This is the cipher key found in her watch: it is a grid of 36 squares containing the alphabet and numbers, each of which could be represented by its co-ordinates, ie. the number "7" was 2,3.



           Using her household servents as couriers, - several of the slaves had stayed on after having been given their freedom - she sent them northward carrying baskets of farm produce. Each basket held some eggs, one of which had been emptied of its natural contents and now contained a tiny slip of paper bearing an enciphered message.
           The Federal prisoners were by no means her only source of information. She was a good listener, and Libby's Conferedrate guards often were careless in their talk. She also went out of her way to cultivate the prison's commandant, Lt. David Todd (whose half - sister was Mrs. Abraham Lincoln), by plying him with buttermilk and gingerbread while engaging him in pleasent - and informative - conversation. Later, when Todd was assigned other duty, she actually enveigled his sucessor, a Lt. Gibbs, to move into her mansion with his family as boarders.
           Slowly, the circle of sources widened. As a Union officer said after the war, she and her mother "had clerks in the Rebel war and navy departments in their confidence." Moreover, in what was doubtless a most satisfying success, the spinster - spy actually penetrated the Confederate President's house.
           Several years before the war, Elizabeth had sent one of her freed slaves, a highly intelligent girl named Mary Elizabeth Bowser, north to be educated. Now the young woman was summoned, and after some coaching from her former owner, she found employment on the household staff of Jefferson Davis. As a diningroom servent, she was privy to his mealtime conversations.
           As the war progressed, the Union high command recognized the value of her contributions. When "the war advanced and the army closed around Richmond, I was able to communicate with Gen. Butler and Gen. Grant." By the end of the war, she had established five relay stations for her courier system. According to Gen. George Sharpe, Grant's Chief of Secret Service, Grant demanded "specific information" and she "steadily conveyed it to him." So speedily did her system work that, in addition to the military information she transmitted, she was able to provide Grant's table with flowers still fresh from her garden.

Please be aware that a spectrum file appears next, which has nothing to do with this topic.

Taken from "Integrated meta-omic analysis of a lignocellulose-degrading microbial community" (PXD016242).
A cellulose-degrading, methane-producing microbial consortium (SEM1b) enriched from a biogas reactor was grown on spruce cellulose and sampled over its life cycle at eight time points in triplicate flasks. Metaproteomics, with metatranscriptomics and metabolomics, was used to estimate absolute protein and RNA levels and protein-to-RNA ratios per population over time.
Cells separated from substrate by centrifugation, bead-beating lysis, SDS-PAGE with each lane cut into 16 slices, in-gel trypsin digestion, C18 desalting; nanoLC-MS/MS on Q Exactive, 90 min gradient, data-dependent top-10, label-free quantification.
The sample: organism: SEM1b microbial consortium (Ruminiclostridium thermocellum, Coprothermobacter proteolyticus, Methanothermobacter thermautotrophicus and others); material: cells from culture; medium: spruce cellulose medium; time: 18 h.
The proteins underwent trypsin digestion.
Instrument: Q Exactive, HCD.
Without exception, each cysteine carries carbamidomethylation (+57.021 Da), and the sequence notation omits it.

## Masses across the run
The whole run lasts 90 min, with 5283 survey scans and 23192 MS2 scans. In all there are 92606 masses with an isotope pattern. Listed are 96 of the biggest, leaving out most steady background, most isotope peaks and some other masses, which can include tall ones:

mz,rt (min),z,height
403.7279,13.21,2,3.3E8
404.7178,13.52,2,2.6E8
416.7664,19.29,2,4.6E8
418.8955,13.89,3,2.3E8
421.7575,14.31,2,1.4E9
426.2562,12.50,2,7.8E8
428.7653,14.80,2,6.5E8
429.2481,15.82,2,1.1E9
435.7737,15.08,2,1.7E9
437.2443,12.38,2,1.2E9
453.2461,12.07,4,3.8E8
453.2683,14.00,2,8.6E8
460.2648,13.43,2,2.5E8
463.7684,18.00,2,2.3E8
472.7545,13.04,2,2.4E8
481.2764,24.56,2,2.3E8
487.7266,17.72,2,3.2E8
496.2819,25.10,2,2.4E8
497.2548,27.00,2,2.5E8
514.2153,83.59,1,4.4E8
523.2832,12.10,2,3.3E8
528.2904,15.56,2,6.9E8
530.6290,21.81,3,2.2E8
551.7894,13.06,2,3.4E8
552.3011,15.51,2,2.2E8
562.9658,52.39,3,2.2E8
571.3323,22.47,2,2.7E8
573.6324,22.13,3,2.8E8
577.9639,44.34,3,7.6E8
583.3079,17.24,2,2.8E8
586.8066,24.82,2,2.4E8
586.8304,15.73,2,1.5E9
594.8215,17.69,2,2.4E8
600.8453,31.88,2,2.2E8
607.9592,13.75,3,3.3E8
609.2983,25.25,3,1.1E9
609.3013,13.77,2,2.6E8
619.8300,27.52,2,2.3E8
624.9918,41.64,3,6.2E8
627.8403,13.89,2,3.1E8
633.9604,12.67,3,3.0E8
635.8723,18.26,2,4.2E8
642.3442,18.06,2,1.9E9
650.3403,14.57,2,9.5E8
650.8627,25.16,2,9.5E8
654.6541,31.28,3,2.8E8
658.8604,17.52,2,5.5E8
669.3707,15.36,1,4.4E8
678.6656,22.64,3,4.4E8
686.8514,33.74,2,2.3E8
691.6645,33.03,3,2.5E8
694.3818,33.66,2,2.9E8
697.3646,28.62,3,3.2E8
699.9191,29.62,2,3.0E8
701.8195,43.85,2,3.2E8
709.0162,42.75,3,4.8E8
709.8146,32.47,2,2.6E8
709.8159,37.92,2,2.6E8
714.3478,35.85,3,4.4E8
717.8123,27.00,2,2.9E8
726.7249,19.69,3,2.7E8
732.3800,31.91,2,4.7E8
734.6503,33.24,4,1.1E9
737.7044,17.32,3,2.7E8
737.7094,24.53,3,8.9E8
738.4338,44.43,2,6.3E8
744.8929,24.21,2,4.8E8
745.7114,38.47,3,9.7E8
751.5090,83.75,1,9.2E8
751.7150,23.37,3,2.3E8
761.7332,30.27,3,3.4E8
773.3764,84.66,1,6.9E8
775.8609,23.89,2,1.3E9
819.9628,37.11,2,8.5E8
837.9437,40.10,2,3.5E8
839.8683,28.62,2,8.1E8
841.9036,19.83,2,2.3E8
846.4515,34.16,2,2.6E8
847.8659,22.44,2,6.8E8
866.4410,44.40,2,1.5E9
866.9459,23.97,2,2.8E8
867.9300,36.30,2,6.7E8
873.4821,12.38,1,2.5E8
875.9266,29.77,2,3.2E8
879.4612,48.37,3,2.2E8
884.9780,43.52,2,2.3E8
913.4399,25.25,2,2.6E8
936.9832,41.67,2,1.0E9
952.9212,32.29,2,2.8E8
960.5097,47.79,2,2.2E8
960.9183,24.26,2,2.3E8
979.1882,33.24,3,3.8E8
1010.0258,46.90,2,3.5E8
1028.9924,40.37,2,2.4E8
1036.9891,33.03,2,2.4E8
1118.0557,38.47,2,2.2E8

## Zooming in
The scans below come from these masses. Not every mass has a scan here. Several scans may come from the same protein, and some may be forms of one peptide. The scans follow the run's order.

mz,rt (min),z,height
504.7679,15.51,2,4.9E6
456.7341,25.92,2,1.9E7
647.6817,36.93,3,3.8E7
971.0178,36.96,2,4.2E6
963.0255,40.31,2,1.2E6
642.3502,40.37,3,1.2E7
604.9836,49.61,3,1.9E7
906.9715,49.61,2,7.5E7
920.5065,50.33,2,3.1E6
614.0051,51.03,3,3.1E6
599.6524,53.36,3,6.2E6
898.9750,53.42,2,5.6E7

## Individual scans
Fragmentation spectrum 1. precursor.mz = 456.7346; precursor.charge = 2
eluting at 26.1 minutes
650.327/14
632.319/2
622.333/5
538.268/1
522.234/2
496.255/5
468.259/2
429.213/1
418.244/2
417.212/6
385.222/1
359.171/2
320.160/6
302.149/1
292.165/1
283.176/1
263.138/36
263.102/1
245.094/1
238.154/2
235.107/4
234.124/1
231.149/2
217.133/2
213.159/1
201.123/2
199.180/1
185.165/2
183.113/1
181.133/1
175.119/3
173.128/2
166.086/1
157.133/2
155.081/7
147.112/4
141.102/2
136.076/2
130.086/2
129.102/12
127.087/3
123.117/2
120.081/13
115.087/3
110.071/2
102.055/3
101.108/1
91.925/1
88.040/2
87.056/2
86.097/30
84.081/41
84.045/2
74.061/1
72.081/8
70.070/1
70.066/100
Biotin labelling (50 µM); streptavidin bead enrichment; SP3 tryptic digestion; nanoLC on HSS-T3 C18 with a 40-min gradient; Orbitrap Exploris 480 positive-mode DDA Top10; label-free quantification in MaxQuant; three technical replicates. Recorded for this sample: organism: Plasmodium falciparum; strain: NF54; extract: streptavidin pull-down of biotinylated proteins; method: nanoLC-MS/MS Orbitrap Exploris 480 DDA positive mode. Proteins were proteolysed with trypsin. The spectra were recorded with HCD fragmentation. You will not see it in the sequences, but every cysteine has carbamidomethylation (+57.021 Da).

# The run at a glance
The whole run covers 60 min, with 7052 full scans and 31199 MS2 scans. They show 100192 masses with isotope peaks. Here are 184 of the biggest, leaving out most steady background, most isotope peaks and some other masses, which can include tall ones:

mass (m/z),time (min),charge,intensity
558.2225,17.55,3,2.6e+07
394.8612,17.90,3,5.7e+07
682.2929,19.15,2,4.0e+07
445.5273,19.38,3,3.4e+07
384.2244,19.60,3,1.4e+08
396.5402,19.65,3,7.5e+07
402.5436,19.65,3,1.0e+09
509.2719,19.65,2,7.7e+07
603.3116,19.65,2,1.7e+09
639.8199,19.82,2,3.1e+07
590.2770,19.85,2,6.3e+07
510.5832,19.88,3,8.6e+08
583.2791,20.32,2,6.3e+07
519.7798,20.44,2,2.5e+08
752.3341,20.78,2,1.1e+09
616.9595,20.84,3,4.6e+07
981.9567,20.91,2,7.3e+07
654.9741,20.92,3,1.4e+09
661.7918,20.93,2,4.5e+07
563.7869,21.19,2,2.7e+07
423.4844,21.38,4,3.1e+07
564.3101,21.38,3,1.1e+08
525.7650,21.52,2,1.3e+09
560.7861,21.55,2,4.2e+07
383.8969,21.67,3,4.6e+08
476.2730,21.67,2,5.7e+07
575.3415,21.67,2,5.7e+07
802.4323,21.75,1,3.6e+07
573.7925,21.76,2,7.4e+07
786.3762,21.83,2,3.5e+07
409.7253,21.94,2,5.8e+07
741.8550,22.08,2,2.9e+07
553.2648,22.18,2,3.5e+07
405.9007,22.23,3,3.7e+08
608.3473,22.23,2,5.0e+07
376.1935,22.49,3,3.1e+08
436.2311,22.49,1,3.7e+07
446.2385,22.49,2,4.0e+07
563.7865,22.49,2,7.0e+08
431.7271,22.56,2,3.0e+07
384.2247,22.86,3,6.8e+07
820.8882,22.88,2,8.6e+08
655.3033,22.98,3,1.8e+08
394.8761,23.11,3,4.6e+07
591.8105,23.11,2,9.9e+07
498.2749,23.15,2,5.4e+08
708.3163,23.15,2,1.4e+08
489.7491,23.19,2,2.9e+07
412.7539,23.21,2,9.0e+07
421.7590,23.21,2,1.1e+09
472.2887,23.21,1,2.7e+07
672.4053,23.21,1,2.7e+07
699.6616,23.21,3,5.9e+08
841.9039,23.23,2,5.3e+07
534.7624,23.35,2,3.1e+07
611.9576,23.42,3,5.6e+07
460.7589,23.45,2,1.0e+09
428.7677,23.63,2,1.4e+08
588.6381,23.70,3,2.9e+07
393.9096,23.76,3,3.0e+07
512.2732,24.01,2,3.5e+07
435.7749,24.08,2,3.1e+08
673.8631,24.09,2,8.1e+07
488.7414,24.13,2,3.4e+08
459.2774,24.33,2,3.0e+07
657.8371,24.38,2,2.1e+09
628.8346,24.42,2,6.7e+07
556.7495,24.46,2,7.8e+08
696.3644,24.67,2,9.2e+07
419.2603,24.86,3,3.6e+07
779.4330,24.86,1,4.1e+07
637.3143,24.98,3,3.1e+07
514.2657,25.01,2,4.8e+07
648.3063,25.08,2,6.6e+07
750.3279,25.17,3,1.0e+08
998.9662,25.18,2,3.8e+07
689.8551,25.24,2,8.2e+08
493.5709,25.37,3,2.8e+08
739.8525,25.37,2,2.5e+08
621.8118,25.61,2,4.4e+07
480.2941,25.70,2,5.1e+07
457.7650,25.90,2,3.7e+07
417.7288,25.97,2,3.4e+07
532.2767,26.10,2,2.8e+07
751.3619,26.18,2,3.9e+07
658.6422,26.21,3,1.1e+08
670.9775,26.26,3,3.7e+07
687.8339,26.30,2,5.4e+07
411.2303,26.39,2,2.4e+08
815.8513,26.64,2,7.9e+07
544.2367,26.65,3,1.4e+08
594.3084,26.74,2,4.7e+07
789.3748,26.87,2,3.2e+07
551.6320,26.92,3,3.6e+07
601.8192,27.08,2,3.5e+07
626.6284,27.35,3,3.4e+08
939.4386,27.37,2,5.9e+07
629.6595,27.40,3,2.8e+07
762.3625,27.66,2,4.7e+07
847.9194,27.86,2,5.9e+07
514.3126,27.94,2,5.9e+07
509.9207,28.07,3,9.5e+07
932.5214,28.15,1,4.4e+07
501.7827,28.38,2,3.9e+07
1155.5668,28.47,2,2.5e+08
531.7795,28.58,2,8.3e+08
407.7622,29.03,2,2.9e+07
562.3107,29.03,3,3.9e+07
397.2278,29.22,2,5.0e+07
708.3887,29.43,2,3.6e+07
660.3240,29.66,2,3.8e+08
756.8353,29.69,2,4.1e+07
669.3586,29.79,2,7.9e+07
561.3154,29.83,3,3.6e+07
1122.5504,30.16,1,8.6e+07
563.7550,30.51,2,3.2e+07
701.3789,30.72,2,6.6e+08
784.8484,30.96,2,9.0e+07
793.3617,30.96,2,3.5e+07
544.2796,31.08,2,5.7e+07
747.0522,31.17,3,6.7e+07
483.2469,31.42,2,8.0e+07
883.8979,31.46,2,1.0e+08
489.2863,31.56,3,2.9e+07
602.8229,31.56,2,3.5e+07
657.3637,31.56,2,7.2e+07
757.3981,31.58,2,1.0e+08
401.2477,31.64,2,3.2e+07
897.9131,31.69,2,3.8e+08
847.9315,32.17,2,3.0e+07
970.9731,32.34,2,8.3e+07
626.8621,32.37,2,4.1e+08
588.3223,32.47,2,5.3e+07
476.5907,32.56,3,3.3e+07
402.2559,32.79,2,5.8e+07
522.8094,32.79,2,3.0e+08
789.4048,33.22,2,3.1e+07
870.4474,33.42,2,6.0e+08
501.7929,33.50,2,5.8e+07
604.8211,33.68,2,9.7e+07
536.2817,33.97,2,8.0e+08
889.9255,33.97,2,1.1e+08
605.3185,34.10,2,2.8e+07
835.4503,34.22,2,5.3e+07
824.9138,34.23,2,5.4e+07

At long last, the way was cleared for Grant's army to enter Richmond, and Elizabeth with her own hands raised the first Union flag to fly over Richmond in four years. Just before the arrival of the first Union troops, angry citizens threatened violence, but the little spinster, her ringlets bobbing angrily, faced them down. "I know you, and you, and you," she cried, pointing to individuals and calling them by name. "Gen. Grant will be in this city within the hour; if this house is harmed, your houses shall be burned by noon!" The mob melted away.
           When Grant entered Richmond, one of his first acts was to visit her home and have tea on the columned prch with his highly regarded spy. And later, Grant put his gratitude on paper, "You have sent me the most valueable information recieved from Richmond during the war."
           Elizabeth continued to live in the mansion, reviled by the citizens of Richmond. "No one will walk with us on the street," she wrote, "no one will go with us anywhere; and it grows worse and worse as the years roll on." She died in 1900 in abject poverty. A monument was placed on her grave by admirers from Boston and the inscription reads:

She risked everything that is dear to man -
friends, fortune, comfort, health, life itself,
all for the one absorbing desire of her heart -
that slavery might be abolished and the Union
preserved.

"The Civil War, Spies, Scouts and Raiders", Time - Life books, pages 86-89



<BGSOUND SRC="marchingontorichmond.mid" LOOP=true>